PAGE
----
And How Are YOUR New Year’s Resolutions Doing?

Well, here we are, just past two-thirds of the way through January, and chances are–if you’ve made a major New Year’s resolution to change your eating or exercise habits–you’ve probably tossed that resolution into the recycling bin along with three-week-old confetti and empty champagne bottles. In fact, it seems that four out of five people will have ditched their resolutions by February. There are all sorts of reasons for this, over-committing being a major contributor.


I kind of look at it as a math equation:

For those of us without math brains, it means that the more unpleasant the resolution is, the more self-discipline it takes to continue, and the likelihood of all of those parts succeeding is fueled by commitment. In other words, an easy New Year’s resolution doesn’t take a whole lot of self-discipline or commitment, but a really challenging resolution takes a lot.


Let’s face it, we have plenty going on in our lives, and most of it takes loads of commitment and discipline as it is. The last thing many of us need is to stretch these resources too thin.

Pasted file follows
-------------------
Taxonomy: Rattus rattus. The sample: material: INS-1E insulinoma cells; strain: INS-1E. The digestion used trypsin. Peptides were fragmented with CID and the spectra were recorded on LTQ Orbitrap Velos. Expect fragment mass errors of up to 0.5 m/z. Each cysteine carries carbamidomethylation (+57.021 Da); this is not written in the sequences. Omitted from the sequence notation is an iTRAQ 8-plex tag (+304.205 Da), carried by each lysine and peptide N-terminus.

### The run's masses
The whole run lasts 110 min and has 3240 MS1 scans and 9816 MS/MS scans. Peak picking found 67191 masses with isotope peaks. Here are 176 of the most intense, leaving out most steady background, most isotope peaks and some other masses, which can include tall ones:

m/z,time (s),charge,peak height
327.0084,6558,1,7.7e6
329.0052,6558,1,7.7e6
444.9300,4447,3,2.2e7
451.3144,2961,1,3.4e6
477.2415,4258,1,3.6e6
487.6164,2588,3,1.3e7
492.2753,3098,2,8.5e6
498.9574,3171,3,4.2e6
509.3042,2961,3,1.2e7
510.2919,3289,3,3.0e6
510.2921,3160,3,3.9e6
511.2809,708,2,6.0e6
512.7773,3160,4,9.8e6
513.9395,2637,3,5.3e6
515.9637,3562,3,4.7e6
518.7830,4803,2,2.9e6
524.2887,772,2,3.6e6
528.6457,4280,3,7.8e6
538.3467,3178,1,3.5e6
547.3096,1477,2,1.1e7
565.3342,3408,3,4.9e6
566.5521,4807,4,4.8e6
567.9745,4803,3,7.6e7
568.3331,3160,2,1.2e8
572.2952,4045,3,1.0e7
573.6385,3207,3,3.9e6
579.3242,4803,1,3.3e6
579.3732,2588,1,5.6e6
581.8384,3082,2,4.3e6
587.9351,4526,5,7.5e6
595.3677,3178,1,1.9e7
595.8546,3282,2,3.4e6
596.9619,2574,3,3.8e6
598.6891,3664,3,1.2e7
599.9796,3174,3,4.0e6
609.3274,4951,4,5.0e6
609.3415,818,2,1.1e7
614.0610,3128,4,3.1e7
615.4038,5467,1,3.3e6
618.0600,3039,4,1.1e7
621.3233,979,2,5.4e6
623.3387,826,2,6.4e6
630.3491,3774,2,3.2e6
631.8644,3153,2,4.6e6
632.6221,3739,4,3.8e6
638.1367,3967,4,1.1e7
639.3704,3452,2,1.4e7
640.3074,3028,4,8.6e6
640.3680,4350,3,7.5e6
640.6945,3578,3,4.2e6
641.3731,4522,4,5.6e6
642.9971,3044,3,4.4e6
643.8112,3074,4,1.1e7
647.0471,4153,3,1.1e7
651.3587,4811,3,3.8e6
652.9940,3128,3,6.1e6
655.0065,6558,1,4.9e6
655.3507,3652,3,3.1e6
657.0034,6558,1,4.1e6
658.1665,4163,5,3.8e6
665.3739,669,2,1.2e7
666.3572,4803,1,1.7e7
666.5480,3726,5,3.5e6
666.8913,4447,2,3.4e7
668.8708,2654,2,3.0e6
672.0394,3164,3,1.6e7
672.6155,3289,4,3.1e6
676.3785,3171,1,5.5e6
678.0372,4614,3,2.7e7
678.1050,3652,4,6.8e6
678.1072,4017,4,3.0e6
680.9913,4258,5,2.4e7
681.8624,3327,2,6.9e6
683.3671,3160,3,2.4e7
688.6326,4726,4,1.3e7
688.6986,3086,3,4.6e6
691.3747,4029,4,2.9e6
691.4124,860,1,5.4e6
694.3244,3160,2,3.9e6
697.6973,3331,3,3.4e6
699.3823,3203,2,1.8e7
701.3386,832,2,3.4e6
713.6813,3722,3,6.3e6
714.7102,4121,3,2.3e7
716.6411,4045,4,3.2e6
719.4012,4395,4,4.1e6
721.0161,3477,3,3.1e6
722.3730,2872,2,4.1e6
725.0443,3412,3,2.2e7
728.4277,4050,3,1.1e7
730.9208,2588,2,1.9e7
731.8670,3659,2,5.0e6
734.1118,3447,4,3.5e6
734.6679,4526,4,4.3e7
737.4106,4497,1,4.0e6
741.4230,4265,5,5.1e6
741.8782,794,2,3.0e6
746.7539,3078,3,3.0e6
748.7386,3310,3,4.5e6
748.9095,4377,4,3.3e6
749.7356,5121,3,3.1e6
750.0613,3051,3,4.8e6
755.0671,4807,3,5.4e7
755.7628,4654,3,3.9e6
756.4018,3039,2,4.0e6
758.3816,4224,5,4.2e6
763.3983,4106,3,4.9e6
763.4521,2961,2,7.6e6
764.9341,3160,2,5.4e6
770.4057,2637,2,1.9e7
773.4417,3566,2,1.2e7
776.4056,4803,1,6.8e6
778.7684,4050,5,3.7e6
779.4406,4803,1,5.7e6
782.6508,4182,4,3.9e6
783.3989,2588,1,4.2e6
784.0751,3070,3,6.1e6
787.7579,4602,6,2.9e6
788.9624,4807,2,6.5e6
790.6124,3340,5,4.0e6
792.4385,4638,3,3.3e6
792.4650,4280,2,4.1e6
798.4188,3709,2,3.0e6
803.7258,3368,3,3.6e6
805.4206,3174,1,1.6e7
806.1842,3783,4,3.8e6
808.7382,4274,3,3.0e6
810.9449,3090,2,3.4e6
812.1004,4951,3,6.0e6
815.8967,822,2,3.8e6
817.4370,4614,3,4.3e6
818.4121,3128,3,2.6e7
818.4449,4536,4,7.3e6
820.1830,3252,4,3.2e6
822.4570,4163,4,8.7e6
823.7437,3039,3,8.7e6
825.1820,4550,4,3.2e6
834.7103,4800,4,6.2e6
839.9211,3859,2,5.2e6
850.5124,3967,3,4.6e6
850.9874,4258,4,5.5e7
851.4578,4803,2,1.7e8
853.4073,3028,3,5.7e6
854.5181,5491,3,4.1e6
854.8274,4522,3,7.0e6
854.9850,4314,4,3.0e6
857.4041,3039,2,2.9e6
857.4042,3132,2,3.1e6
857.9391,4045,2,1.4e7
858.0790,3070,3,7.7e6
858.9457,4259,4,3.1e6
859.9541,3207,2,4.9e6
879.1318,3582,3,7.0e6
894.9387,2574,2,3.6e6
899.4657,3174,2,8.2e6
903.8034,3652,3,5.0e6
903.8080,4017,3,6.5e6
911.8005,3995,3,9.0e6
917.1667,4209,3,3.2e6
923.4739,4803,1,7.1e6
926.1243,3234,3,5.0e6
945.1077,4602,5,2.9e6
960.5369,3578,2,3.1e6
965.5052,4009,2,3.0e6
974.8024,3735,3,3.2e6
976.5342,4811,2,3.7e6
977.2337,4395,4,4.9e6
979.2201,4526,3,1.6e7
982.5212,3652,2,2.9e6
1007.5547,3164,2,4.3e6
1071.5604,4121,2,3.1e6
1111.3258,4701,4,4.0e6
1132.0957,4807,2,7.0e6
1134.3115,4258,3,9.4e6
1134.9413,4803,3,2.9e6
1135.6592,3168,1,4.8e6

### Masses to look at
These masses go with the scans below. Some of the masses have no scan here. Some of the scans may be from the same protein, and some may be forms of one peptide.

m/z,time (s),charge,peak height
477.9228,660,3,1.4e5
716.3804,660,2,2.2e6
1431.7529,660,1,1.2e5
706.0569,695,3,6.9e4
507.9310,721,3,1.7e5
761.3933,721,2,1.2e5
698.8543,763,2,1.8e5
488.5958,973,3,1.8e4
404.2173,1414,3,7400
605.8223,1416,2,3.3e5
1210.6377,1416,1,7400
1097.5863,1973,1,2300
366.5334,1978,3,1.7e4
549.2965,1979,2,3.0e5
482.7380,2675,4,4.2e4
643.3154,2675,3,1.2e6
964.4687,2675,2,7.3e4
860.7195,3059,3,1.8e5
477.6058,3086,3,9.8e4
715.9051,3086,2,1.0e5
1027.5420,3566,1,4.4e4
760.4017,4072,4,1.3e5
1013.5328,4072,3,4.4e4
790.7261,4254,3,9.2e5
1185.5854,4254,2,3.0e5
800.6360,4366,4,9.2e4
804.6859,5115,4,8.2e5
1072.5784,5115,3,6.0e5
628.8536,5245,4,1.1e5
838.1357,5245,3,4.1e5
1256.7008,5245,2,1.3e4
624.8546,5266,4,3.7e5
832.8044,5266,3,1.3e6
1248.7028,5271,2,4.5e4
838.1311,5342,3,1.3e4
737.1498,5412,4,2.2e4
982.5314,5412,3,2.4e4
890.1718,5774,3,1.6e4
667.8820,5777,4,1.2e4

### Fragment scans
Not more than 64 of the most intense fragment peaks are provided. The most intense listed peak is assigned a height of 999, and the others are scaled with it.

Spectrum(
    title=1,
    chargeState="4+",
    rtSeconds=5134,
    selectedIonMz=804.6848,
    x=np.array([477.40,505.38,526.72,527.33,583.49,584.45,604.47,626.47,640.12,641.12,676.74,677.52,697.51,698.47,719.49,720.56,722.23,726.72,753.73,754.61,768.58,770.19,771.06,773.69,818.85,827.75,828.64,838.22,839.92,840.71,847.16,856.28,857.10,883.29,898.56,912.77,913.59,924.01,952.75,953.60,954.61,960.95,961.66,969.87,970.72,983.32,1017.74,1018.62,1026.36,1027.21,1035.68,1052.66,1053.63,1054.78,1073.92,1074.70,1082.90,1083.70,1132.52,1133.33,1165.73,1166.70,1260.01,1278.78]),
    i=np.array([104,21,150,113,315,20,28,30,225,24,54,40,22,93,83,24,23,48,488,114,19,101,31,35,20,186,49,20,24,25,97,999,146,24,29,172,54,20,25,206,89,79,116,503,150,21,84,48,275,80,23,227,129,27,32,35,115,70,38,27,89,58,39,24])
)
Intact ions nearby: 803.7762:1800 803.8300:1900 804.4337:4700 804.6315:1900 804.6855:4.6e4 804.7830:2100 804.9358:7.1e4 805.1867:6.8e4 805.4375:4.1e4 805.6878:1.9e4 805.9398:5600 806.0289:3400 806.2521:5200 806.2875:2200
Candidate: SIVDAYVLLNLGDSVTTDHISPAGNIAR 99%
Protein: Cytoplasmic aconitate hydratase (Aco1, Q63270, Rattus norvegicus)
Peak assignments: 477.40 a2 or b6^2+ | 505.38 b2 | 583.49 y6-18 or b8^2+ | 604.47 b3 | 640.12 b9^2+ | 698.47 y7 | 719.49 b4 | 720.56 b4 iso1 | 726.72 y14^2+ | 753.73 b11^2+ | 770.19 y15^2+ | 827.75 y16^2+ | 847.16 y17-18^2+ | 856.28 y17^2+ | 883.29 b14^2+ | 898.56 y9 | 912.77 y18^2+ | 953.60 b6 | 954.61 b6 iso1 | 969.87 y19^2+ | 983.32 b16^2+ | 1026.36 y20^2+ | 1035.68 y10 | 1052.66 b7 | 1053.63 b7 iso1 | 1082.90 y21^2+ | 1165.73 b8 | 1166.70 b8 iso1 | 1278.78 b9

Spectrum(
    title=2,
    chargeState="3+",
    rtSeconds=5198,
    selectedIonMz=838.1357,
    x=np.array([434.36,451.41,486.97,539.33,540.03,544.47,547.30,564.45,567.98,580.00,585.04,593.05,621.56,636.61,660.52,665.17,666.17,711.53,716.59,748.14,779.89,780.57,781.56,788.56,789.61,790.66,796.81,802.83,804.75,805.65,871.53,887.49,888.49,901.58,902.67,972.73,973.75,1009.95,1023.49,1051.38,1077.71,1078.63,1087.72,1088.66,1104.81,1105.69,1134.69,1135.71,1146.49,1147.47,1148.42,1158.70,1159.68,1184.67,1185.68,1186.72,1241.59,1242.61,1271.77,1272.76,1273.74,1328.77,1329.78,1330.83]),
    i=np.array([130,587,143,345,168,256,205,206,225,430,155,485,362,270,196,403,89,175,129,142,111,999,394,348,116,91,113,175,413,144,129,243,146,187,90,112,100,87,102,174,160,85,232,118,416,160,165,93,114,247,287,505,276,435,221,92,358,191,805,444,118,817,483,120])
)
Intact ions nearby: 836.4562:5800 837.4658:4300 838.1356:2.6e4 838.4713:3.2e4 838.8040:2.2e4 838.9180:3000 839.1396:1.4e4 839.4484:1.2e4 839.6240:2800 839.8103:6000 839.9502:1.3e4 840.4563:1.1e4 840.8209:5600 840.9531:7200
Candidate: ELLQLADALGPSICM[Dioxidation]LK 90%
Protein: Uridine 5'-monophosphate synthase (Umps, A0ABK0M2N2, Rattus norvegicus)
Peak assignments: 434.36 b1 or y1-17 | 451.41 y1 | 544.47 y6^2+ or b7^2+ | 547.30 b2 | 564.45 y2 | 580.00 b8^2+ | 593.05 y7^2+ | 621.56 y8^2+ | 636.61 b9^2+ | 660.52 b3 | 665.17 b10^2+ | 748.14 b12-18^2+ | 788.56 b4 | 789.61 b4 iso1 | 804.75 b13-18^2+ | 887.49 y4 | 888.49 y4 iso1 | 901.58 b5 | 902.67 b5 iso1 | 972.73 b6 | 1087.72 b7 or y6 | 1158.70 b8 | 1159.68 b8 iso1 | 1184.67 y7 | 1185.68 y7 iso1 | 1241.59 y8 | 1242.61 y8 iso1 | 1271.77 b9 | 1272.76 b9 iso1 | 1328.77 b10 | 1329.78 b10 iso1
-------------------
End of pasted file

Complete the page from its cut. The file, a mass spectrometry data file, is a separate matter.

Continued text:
Which is why I recommend we don’t make resolutions at all.


I suggest that in place of making resolutions, we take a moment to first make sure we are willing to commit to ourselves, to our own well-being. I believe in taking small, achievable steps to the over-all goal of whatever we’ve committed to. I recommend that part of that commitment might be keeping accountable to ourselves with kindness, and not deteriorate into a shame spiral if we slip a little… or even a lot. The point is that if we keep reaffirming our commitment to ourselves, missteps along the way don’t matter.


So maybe next time, instead of making a resolution to change, we make reaffirmations to ourselves.  Gentle, achievable, and with kindness.


Something to consider when the next gym membership payment is due.


Twitter: @LisaTheRD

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